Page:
Former Arizona Cardinals quarterback and Pro Football Hall of Fame member Kurt Warner said his name was "mistakenly attached" to a strongly worded letter sent by fellow Hall of Famers to NFL Commissioner Roger Goodell.
In that letter, which was sent to Goodell, NFLPA Executive Director DeMaurice Smith and Hall of Fame President David Baker, 21 Hall of Fame members demanded health insurance coverage and a share of NFL revenues, or else those former players will boycott the induction ceremonies.
Those Hall of Fame members cited themselves as “integral to the creation of the modern NFL, which in 2017 generated $14 billion in revenue."
Among the signees were former Rams running back Eric Dickerson, who is listed as chairman of the newly created Hall of Fame Board the group has formed, Jim Brown, Joe Namath, Lawrence Taylor, and Sarah White, the widow of Reggie White.
"It has come to my attention today that a letter was sent out addressing HOFers benefits and profit sharing. While I appreciate the efforts of those spearheading this movement and I fully support the fight to gain better benefits for past, current and future NFL players, I was not made aware of this letter and my name was mistakenly attached to it," Warner said in a statement issued via his Twitter page Tuesday.
"I understand what ALL retired NFL players have given to advance our league and I believe it is extremely important to fight for lifetime benefits for each and every one of them. I feel we can make a great case to the NFL for their support of these efforts, however, I do not believe boycotting is the means to the end in this instance. I am hopeful that all sides will come together and have serious conversations about what needs to be accomplished to continue to make our league the greatest in the world, both for those currently involved and for the pioneers on which it was built."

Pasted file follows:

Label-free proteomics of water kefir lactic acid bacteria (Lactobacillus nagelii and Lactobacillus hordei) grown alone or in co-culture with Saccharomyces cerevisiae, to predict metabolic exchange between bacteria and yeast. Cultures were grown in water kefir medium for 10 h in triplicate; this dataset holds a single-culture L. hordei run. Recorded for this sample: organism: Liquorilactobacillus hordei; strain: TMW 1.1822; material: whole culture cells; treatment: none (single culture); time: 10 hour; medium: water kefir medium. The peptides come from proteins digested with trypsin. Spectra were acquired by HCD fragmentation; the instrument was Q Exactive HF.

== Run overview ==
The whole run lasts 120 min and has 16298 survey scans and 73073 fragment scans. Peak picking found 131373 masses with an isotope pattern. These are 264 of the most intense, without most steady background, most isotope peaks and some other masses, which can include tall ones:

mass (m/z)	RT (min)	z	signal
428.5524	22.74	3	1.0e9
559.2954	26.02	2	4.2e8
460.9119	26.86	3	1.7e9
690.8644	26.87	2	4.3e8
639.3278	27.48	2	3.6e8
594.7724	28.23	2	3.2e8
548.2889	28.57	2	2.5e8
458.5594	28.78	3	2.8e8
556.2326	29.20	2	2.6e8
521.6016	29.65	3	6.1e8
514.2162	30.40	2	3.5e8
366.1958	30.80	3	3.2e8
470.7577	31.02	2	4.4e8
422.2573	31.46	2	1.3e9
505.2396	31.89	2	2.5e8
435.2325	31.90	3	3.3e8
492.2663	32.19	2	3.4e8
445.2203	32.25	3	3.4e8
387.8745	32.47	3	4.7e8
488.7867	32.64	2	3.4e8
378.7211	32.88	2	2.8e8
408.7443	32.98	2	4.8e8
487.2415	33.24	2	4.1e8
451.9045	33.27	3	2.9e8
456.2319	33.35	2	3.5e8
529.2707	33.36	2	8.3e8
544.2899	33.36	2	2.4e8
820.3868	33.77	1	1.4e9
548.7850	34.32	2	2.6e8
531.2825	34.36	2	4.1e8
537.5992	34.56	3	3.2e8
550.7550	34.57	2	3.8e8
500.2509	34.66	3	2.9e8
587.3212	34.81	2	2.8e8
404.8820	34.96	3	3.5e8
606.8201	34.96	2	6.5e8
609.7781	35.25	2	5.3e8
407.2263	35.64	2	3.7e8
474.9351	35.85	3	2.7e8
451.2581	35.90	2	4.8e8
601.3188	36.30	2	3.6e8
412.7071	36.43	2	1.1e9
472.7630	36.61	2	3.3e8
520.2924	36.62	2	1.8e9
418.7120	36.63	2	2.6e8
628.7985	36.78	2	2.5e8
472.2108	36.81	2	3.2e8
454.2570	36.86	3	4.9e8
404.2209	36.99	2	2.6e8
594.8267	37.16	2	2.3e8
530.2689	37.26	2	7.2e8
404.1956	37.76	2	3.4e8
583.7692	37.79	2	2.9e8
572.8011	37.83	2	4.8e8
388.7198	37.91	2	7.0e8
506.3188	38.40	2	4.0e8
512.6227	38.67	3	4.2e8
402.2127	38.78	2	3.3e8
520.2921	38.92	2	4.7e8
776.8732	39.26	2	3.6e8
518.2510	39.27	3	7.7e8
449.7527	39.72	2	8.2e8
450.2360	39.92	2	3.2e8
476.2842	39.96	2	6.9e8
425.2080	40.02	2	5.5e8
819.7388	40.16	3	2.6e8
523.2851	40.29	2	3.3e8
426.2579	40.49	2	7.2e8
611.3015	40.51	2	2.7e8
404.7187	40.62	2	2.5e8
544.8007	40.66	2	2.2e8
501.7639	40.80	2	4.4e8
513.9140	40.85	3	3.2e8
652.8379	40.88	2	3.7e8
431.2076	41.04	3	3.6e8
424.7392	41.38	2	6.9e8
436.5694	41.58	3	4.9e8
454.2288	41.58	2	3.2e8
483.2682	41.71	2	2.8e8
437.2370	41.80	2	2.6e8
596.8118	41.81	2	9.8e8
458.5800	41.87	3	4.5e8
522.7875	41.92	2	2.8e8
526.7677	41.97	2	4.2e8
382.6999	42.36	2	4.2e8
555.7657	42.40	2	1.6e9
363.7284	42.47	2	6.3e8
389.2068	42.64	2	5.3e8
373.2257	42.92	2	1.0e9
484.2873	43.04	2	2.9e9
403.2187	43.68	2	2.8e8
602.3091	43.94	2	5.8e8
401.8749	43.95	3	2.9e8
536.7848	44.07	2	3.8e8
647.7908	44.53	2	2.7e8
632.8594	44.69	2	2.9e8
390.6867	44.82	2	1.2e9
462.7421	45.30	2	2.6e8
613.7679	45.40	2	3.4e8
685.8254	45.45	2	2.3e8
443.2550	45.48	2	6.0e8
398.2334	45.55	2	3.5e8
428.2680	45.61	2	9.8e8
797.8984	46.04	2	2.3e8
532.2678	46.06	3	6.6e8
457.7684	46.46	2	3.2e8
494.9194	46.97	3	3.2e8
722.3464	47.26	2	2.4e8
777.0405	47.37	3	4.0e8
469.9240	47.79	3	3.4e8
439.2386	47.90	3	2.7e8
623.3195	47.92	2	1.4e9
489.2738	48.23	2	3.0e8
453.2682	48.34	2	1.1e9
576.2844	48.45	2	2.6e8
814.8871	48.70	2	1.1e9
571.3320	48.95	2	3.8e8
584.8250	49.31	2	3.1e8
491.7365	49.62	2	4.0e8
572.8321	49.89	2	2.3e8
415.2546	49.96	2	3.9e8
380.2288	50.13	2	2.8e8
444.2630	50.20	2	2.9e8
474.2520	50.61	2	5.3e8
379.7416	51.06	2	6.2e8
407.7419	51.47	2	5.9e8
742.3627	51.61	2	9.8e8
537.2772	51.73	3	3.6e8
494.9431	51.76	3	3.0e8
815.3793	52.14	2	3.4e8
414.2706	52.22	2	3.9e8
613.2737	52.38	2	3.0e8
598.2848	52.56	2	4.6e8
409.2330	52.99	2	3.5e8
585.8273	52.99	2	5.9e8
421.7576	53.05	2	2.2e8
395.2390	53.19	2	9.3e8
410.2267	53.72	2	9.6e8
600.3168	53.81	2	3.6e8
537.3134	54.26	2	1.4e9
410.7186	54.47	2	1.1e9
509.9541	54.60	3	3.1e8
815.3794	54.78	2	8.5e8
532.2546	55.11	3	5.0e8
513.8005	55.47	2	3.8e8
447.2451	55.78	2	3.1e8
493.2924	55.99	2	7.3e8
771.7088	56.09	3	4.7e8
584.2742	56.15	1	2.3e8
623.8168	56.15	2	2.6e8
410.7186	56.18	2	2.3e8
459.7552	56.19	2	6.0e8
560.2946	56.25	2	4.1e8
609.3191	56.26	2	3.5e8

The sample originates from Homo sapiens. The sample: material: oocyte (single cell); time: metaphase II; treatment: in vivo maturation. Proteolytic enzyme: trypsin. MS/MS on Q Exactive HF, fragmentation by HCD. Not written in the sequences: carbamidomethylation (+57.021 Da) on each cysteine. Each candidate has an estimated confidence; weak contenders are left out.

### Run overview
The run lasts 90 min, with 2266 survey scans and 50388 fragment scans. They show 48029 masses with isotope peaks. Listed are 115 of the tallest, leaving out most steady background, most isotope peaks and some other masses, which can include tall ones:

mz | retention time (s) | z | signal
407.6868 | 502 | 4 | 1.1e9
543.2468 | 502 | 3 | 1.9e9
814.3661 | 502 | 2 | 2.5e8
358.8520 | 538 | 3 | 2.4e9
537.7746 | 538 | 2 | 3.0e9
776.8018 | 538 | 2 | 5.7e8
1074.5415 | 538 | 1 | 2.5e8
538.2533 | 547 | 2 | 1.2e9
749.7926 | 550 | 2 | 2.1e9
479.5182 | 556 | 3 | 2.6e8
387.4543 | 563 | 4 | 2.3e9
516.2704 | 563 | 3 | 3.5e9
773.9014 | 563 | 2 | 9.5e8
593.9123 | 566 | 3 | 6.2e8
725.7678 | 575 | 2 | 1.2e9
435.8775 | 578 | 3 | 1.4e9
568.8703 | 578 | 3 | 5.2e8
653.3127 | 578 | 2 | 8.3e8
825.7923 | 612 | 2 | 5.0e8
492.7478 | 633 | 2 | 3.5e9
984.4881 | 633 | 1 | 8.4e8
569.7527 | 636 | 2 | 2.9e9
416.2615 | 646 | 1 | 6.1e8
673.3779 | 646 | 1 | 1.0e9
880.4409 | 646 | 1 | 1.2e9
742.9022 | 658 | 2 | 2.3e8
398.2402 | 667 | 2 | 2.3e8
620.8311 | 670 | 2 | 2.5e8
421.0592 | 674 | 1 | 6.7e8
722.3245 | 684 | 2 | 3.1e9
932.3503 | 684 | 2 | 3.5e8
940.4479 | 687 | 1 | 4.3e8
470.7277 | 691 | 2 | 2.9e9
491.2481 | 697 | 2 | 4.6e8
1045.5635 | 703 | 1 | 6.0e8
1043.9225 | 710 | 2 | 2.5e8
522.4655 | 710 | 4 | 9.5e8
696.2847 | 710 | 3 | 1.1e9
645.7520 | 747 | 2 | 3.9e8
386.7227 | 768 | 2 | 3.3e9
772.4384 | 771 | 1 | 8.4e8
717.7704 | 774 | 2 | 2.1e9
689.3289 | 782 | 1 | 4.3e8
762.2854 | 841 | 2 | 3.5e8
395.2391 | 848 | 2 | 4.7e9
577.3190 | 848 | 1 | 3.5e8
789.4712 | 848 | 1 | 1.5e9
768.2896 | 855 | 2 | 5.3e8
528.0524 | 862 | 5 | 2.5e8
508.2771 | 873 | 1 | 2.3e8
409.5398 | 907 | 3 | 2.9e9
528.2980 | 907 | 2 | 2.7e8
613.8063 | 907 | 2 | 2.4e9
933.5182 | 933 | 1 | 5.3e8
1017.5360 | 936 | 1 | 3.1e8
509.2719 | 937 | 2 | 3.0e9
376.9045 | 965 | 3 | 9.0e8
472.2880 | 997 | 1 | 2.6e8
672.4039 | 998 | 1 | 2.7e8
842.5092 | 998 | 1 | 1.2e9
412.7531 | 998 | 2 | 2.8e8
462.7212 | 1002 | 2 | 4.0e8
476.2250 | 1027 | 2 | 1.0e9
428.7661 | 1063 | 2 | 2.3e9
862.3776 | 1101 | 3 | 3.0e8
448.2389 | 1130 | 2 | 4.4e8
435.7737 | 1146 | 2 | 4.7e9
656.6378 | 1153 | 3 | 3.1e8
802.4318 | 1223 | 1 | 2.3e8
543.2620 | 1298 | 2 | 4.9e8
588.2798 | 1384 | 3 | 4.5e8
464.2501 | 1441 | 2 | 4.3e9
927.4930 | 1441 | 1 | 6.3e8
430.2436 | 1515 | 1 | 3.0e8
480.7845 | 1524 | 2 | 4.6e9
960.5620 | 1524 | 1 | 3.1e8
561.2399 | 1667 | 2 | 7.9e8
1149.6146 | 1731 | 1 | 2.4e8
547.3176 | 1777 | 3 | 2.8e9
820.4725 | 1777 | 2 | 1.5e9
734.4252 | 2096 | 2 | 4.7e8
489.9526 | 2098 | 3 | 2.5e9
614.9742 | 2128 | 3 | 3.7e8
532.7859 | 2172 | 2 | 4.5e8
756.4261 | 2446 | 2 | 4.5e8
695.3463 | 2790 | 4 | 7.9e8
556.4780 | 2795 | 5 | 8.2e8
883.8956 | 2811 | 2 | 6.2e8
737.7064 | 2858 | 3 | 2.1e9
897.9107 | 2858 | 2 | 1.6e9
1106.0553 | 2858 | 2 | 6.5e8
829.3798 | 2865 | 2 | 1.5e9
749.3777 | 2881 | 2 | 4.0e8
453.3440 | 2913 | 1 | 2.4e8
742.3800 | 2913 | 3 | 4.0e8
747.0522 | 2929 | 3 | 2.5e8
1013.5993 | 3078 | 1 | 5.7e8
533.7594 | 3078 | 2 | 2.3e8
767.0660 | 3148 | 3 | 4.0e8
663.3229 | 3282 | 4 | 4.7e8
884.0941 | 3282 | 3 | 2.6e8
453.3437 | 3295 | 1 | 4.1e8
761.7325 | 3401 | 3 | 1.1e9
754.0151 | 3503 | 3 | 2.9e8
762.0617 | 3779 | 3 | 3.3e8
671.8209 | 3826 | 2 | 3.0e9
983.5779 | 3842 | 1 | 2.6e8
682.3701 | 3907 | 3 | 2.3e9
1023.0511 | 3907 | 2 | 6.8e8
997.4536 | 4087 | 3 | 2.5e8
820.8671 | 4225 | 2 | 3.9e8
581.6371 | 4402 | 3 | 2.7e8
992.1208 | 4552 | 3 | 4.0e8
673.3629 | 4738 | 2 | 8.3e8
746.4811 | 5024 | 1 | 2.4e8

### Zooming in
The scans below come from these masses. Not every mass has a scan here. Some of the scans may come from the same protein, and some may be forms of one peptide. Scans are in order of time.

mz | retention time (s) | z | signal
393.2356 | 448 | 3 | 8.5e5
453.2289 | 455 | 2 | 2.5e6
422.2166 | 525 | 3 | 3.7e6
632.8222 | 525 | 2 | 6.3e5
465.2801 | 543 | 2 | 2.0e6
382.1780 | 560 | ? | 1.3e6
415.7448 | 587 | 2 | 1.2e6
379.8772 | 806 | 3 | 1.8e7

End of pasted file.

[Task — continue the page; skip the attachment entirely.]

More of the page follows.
Warner, who won a Super Bowl with the St. Louis Rams and led the Cardinals to their only Super Bowl appearance in franchise history, was inducted into the Pro Football Hall of Fame in 2017.
NFL players have received a pension since the Bert Bell Plan, named after a former league commissioner, was created in 1959. In the 1993 collective bargaining agreement, a 401K plan to which players also could contribute was established, and in 1998 an annuity program.
The Associated Press contributed to this report.